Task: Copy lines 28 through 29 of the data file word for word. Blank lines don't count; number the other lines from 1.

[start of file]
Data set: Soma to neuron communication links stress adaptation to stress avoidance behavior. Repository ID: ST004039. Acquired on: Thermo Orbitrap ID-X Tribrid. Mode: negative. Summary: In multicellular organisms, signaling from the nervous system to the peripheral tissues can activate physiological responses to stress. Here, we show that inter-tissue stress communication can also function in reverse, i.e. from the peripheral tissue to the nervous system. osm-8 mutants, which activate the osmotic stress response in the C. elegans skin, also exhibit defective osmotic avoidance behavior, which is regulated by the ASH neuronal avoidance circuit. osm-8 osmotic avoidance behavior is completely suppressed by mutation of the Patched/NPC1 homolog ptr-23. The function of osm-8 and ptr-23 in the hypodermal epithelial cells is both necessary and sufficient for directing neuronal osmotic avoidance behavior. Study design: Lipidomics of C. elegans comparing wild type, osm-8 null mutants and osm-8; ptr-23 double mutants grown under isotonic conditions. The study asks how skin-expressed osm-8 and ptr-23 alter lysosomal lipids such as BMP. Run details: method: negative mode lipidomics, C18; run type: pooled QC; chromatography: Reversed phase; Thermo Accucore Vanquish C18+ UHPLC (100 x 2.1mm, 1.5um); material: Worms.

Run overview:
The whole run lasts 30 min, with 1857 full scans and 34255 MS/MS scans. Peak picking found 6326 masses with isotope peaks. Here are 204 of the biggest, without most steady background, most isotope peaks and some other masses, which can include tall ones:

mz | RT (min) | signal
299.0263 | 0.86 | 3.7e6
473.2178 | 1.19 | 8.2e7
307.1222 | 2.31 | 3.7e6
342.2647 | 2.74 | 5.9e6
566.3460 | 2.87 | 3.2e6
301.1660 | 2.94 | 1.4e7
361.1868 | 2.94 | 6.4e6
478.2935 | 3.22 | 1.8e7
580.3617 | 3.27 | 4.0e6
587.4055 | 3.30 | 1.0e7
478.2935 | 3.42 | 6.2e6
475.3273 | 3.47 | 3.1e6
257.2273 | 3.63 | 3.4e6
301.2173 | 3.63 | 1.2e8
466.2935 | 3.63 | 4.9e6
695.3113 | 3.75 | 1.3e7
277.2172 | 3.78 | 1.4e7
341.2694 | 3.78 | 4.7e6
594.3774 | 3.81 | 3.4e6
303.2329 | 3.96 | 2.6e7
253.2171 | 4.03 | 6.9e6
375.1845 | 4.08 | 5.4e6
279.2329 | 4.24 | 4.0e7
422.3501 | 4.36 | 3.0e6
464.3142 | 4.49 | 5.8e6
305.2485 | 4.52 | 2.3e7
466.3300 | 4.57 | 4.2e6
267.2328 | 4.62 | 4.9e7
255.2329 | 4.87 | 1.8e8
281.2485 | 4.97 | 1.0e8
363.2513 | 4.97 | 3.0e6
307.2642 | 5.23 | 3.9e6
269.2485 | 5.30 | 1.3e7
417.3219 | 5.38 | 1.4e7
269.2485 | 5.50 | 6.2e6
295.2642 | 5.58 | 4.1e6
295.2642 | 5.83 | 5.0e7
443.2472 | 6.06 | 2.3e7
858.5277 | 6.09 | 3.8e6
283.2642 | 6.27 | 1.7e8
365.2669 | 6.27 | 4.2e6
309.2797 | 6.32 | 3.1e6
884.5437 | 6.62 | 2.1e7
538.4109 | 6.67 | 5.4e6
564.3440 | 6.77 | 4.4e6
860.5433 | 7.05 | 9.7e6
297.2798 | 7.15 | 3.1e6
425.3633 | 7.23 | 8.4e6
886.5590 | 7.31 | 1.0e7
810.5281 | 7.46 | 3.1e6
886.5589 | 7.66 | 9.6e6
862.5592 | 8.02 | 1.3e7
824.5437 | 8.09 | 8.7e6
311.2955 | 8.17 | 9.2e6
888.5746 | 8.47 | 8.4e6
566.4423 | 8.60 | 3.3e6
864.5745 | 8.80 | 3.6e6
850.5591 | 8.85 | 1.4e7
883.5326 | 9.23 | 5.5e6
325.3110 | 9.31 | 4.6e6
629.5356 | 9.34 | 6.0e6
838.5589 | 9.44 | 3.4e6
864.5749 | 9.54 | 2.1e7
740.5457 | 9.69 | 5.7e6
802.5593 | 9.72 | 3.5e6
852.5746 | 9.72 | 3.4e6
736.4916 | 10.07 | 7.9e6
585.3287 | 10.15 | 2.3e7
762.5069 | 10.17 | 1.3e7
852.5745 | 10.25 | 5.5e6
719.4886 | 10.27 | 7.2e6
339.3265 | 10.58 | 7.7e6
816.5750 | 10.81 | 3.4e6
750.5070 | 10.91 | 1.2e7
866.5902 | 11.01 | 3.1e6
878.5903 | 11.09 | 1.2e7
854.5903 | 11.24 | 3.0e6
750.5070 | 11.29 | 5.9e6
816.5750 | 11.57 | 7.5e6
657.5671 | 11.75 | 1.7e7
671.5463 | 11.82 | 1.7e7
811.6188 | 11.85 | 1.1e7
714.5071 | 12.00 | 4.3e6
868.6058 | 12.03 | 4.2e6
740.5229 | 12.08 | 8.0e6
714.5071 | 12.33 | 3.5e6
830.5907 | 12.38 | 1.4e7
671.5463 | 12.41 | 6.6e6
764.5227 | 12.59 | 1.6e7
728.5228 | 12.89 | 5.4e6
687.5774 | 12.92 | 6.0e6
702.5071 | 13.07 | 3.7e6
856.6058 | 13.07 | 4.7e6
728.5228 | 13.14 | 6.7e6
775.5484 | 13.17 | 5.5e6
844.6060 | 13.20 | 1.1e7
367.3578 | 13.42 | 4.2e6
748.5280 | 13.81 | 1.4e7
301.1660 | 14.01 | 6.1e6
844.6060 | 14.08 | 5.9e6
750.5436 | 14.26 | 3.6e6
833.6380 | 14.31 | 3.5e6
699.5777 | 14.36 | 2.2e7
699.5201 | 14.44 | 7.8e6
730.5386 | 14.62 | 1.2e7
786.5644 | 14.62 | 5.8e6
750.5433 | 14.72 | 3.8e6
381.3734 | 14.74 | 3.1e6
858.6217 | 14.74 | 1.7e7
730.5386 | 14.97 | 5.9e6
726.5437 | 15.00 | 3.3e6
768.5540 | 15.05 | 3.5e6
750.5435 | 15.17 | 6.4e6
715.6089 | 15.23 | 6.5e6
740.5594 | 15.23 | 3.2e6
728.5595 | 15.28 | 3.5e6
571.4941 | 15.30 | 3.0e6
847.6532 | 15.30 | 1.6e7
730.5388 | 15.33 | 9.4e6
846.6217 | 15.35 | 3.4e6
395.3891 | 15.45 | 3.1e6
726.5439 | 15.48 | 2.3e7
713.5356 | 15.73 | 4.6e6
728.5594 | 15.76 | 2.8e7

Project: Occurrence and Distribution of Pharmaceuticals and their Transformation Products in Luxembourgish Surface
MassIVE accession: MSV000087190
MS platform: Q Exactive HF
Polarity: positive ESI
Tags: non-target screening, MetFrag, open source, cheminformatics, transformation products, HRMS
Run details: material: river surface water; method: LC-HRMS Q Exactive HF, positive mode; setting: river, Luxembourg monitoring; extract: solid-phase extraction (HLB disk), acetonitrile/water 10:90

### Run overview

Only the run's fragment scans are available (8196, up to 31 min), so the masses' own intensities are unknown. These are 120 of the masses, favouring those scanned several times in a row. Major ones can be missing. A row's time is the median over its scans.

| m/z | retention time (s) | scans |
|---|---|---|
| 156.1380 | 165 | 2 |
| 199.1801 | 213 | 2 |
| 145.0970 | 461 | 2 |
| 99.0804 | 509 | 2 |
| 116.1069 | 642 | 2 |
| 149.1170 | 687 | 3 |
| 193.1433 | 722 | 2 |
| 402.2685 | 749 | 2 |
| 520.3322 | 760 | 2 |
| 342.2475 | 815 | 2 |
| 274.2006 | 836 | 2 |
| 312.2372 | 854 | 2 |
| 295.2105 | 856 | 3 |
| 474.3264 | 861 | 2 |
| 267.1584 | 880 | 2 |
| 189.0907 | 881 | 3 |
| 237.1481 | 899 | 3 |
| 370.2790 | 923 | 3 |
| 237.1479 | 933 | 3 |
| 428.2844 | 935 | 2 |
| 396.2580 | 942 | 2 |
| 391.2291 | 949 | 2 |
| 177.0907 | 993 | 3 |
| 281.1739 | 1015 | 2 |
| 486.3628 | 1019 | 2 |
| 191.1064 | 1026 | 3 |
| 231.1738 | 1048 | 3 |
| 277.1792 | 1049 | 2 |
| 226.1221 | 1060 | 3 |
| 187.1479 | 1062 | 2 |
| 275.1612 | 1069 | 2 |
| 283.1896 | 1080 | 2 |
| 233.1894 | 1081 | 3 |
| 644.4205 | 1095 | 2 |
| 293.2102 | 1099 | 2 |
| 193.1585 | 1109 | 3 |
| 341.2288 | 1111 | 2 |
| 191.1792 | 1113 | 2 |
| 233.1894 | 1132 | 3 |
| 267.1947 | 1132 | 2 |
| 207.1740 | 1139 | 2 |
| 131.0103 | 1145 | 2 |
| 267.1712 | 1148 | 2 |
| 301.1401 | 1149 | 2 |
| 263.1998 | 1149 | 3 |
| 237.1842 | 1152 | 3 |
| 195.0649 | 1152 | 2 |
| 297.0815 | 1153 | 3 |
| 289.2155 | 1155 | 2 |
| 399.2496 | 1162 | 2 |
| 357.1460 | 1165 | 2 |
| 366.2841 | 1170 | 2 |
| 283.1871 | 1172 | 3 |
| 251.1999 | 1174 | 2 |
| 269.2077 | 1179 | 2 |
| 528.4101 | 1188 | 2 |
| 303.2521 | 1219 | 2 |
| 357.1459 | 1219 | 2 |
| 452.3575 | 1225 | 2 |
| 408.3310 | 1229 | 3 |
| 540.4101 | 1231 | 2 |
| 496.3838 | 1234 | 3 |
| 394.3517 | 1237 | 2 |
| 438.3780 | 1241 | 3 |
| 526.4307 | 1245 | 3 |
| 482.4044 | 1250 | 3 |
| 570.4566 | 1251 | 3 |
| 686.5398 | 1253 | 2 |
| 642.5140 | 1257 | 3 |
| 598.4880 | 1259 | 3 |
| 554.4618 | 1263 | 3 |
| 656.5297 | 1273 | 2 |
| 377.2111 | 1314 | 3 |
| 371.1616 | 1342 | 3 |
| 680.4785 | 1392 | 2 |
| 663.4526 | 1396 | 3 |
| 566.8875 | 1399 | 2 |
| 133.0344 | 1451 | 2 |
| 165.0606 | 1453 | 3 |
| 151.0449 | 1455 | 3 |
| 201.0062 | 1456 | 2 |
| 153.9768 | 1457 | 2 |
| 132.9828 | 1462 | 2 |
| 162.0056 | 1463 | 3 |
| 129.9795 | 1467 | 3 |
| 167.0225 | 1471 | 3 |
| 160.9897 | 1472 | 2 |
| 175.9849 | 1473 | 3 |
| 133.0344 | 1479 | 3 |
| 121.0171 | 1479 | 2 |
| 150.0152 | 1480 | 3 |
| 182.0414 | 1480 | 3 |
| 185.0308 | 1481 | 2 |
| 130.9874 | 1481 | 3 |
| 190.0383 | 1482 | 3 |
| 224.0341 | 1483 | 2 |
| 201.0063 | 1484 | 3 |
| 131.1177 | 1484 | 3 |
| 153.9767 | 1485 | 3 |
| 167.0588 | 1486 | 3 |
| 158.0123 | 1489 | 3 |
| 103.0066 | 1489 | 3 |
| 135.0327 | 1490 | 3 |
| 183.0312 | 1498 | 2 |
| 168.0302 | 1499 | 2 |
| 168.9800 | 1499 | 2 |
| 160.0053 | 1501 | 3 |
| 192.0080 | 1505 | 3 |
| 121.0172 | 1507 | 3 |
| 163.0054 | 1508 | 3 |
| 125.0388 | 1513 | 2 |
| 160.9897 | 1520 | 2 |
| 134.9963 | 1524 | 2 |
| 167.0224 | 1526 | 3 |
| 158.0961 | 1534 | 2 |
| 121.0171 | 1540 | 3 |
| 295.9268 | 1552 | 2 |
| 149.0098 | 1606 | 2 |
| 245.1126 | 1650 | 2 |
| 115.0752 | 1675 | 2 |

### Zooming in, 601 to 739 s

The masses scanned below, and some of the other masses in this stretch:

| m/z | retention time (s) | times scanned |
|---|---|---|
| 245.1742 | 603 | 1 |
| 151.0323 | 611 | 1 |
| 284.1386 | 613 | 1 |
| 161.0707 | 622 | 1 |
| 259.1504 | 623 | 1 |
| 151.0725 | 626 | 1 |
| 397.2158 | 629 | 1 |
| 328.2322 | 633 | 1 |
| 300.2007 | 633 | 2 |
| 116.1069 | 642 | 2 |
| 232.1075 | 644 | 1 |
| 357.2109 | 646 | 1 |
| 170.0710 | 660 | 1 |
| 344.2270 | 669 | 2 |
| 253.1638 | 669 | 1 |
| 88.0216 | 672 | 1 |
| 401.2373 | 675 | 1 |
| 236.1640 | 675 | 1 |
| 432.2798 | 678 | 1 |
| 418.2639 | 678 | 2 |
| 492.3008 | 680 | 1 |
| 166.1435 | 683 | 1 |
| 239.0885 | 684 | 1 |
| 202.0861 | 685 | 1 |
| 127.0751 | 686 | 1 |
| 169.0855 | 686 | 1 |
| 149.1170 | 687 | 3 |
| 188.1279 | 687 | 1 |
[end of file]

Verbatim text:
422.3501 | 4.36 | 3.0e6
464.3142 | 4.49 | 5.8e6